# Physics Laboratory

This Laboratory is used to run Physic courses Experiments, This includes basic physics experiments and some advanced major dedicated experiments for Computer Engineering & Communication department students.

Basic Physics experiments, includes:

Introduction to measurement and error analysis: Students learn how to make accurate measurements using Vernier Caliper and Micrometer and how to plot a graph on mellimetric, logarithmic and half logarithmic papers.

Simple Harmonic Motion:  In this experiment the student study simple harmonic motion of a spring- mass system, the student will calculate the spring constant using different measurements of elongation of the spring and the oscillation period.

Oscilloscope:  Students learn how to use Oscilloscope to measure DC and AC voltage and to measure period and frequency of AC current.

Ohm’s Law: Students learn how to measure resistance using Ohm’s law and the relation of resistance with the length and cross sectional area of a wire.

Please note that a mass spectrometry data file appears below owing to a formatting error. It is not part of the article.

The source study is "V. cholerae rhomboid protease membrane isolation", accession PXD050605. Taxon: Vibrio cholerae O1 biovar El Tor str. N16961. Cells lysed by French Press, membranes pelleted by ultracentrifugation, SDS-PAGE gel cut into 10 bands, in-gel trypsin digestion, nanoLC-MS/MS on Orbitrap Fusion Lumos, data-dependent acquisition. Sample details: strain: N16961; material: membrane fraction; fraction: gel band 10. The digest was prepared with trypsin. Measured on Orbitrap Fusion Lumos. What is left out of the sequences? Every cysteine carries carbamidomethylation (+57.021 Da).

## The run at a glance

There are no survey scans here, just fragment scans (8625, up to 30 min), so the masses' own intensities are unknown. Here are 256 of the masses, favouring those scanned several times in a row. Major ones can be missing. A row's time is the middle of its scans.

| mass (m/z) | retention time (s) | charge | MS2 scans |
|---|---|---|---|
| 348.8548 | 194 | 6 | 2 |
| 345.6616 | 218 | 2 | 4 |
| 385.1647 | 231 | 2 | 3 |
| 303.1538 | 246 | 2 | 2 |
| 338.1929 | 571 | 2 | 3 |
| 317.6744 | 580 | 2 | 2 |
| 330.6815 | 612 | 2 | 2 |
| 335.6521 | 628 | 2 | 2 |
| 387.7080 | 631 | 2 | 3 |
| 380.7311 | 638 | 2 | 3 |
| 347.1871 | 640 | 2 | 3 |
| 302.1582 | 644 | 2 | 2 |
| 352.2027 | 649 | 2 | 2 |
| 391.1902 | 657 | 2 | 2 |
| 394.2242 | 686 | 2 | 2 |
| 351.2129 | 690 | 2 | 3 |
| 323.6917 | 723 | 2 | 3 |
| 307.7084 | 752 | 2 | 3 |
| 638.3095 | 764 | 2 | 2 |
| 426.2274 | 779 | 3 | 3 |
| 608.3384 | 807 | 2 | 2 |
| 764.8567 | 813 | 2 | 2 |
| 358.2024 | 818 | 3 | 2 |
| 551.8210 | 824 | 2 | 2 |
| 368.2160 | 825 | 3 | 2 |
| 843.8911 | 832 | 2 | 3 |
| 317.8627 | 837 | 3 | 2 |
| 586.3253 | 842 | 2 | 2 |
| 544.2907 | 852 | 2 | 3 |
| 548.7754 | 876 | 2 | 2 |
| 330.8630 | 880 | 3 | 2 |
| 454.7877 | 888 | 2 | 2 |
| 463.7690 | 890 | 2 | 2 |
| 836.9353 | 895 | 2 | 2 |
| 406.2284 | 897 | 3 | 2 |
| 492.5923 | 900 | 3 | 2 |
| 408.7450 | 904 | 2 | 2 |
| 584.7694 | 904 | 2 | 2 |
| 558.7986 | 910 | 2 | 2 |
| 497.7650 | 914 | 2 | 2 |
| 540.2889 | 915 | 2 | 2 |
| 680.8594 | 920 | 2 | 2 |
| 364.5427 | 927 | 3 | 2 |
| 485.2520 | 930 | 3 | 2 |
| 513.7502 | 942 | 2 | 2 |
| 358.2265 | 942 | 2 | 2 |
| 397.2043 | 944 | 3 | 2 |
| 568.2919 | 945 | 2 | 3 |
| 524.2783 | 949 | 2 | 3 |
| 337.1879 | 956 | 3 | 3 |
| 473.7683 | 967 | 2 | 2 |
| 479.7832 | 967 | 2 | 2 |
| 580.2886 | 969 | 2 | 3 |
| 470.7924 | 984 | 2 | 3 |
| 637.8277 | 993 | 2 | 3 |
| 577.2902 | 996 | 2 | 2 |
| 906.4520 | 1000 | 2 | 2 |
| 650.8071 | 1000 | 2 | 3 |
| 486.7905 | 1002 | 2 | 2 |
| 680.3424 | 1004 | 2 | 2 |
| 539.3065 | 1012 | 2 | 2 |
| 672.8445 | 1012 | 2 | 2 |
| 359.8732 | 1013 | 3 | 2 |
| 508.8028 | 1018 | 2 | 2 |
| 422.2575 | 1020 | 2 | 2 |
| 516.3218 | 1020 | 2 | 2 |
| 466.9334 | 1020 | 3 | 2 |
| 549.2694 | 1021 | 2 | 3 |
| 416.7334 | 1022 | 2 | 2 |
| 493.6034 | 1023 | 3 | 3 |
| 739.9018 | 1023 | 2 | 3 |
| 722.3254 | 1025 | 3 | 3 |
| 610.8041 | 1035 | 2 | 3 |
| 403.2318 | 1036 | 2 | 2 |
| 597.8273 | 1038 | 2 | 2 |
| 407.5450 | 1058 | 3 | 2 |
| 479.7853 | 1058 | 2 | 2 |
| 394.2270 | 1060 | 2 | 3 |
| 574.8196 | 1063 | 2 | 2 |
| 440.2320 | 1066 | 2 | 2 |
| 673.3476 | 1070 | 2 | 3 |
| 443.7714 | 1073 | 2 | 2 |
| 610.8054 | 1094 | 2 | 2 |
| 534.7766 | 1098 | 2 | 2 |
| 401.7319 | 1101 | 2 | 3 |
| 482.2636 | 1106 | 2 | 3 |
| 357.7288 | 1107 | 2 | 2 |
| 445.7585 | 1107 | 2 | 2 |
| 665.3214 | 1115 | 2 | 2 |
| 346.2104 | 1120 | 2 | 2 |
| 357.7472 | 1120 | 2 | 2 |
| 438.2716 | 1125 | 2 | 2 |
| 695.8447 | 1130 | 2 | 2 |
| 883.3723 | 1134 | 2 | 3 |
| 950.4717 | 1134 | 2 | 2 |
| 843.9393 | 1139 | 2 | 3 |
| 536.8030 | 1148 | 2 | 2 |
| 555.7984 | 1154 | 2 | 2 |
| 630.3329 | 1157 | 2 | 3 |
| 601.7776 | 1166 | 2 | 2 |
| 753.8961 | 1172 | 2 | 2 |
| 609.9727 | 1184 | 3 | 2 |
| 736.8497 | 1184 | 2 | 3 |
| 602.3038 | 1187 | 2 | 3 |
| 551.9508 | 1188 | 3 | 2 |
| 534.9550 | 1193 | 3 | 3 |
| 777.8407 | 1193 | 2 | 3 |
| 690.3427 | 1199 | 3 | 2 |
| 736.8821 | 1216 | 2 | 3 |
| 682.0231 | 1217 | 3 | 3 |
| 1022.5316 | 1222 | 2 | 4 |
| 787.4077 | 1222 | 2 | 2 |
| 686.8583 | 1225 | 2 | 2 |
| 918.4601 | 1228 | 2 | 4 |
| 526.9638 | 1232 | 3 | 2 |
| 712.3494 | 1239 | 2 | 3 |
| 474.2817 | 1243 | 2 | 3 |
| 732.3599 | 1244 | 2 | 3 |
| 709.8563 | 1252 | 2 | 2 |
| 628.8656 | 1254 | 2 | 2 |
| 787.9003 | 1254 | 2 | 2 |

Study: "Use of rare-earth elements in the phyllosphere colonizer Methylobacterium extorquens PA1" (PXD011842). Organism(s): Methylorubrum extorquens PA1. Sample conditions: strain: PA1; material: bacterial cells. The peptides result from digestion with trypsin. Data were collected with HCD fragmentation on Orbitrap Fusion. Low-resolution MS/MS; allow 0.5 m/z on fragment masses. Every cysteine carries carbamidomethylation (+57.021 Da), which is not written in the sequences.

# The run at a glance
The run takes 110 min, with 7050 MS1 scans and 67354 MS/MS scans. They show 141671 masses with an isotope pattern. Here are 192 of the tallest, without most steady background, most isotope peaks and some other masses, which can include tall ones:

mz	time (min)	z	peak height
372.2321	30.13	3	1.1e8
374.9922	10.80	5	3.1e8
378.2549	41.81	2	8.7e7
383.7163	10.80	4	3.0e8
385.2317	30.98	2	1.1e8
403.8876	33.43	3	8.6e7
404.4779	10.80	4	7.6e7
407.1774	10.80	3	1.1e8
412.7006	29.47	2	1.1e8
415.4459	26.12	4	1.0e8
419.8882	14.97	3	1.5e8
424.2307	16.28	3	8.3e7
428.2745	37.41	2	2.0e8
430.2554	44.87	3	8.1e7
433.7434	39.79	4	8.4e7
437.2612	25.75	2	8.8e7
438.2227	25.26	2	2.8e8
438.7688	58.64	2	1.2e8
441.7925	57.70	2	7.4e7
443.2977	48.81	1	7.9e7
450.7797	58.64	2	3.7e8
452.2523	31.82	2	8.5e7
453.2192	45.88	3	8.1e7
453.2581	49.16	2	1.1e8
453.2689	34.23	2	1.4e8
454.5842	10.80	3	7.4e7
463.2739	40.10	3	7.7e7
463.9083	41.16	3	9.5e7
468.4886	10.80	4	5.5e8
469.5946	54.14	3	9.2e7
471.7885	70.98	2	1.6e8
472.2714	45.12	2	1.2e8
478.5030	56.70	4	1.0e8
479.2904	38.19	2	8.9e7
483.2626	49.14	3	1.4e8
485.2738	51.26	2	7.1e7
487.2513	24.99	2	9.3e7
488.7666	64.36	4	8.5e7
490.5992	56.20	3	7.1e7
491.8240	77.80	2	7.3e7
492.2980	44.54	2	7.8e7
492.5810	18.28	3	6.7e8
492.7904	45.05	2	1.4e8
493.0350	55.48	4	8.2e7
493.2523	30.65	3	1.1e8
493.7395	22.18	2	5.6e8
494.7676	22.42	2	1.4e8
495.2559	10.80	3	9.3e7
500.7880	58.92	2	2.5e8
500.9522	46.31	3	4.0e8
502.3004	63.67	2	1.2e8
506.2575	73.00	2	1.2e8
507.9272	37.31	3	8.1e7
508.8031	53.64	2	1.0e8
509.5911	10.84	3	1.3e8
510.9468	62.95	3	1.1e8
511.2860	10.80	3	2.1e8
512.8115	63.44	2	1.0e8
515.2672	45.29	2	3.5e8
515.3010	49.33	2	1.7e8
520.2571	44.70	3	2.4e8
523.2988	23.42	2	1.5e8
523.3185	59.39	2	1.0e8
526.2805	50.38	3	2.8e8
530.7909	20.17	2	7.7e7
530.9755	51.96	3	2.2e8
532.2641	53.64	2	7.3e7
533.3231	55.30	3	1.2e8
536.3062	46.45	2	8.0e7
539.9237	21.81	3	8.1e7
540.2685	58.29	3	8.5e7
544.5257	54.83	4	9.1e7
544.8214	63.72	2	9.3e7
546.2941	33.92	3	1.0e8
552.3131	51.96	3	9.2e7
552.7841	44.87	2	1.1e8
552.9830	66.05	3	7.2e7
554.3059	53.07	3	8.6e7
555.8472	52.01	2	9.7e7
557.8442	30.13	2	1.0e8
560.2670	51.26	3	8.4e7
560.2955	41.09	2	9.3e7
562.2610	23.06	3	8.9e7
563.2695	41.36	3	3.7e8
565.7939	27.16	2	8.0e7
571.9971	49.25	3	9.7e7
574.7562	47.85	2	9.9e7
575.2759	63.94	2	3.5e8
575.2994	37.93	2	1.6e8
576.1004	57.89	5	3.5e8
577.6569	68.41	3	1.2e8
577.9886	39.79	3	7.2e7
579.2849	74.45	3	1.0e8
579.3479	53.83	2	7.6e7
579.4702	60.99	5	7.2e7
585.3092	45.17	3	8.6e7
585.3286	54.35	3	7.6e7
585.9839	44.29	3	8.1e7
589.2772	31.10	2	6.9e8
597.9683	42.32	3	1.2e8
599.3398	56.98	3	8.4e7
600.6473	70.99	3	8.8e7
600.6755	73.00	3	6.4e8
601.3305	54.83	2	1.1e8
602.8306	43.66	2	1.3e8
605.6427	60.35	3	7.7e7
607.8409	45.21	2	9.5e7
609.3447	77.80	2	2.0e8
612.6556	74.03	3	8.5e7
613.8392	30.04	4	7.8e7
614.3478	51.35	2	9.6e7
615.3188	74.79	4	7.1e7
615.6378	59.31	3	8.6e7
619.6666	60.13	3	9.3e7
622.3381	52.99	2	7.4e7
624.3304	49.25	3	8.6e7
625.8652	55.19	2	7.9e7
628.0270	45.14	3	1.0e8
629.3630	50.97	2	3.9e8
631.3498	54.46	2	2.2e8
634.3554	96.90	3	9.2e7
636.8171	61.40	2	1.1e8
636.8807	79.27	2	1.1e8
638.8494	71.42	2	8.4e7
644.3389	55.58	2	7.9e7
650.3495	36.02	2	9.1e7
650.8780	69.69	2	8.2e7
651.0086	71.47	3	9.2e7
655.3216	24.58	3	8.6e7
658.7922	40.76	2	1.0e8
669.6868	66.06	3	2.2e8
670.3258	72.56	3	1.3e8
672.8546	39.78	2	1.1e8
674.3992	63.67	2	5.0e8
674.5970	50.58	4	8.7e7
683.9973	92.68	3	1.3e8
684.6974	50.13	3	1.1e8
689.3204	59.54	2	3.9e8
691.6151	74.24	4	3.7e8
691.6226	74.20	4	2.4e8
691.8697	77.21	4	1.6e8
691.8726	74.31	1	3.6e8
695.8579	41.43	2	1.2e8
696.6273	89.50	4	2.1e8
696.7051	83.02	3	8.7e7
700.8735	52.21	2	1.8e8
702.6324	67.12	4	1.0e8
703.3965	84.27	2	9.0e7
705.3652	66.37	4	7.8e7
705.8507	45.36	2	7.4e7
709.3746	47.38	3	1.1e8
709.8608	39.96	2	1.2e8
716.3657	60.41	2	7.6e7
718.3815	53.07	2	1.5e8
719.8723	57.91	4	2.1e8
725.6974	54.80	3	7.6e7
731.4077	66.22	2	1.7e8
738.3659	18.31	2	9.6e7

Wheatstone bridge: Student will use Wheatstone bridge to measure an unknown resistance and a number of resistances in series and in parallel.

Simple Pendulum: In this experiment the student will study simple pendulum, by measuring period versus the length of the pendulum the student can calculate acceleration of gravity g.

Thermistor: Student will learn about Thermistor characteristics and types and the use of AVO- meter to measure resistance.

Solar Cell: Using light source at different distances from solar cell, Student will measure current and voltage resulting from the cell and draw a characteristic graph for the solar cell and determine optimal condition for operation.

Microscope: Using a microscope with an illuminating light, a micrometer, eyepiece of magnification x15. Student will measure the diameter of a collection of wires and hair, the student will make appropriate error analysis.

Viscosity: In this experiment the student will measure terminal velocity of a falling ball in a fluid and calculate the viscosity of the fluid.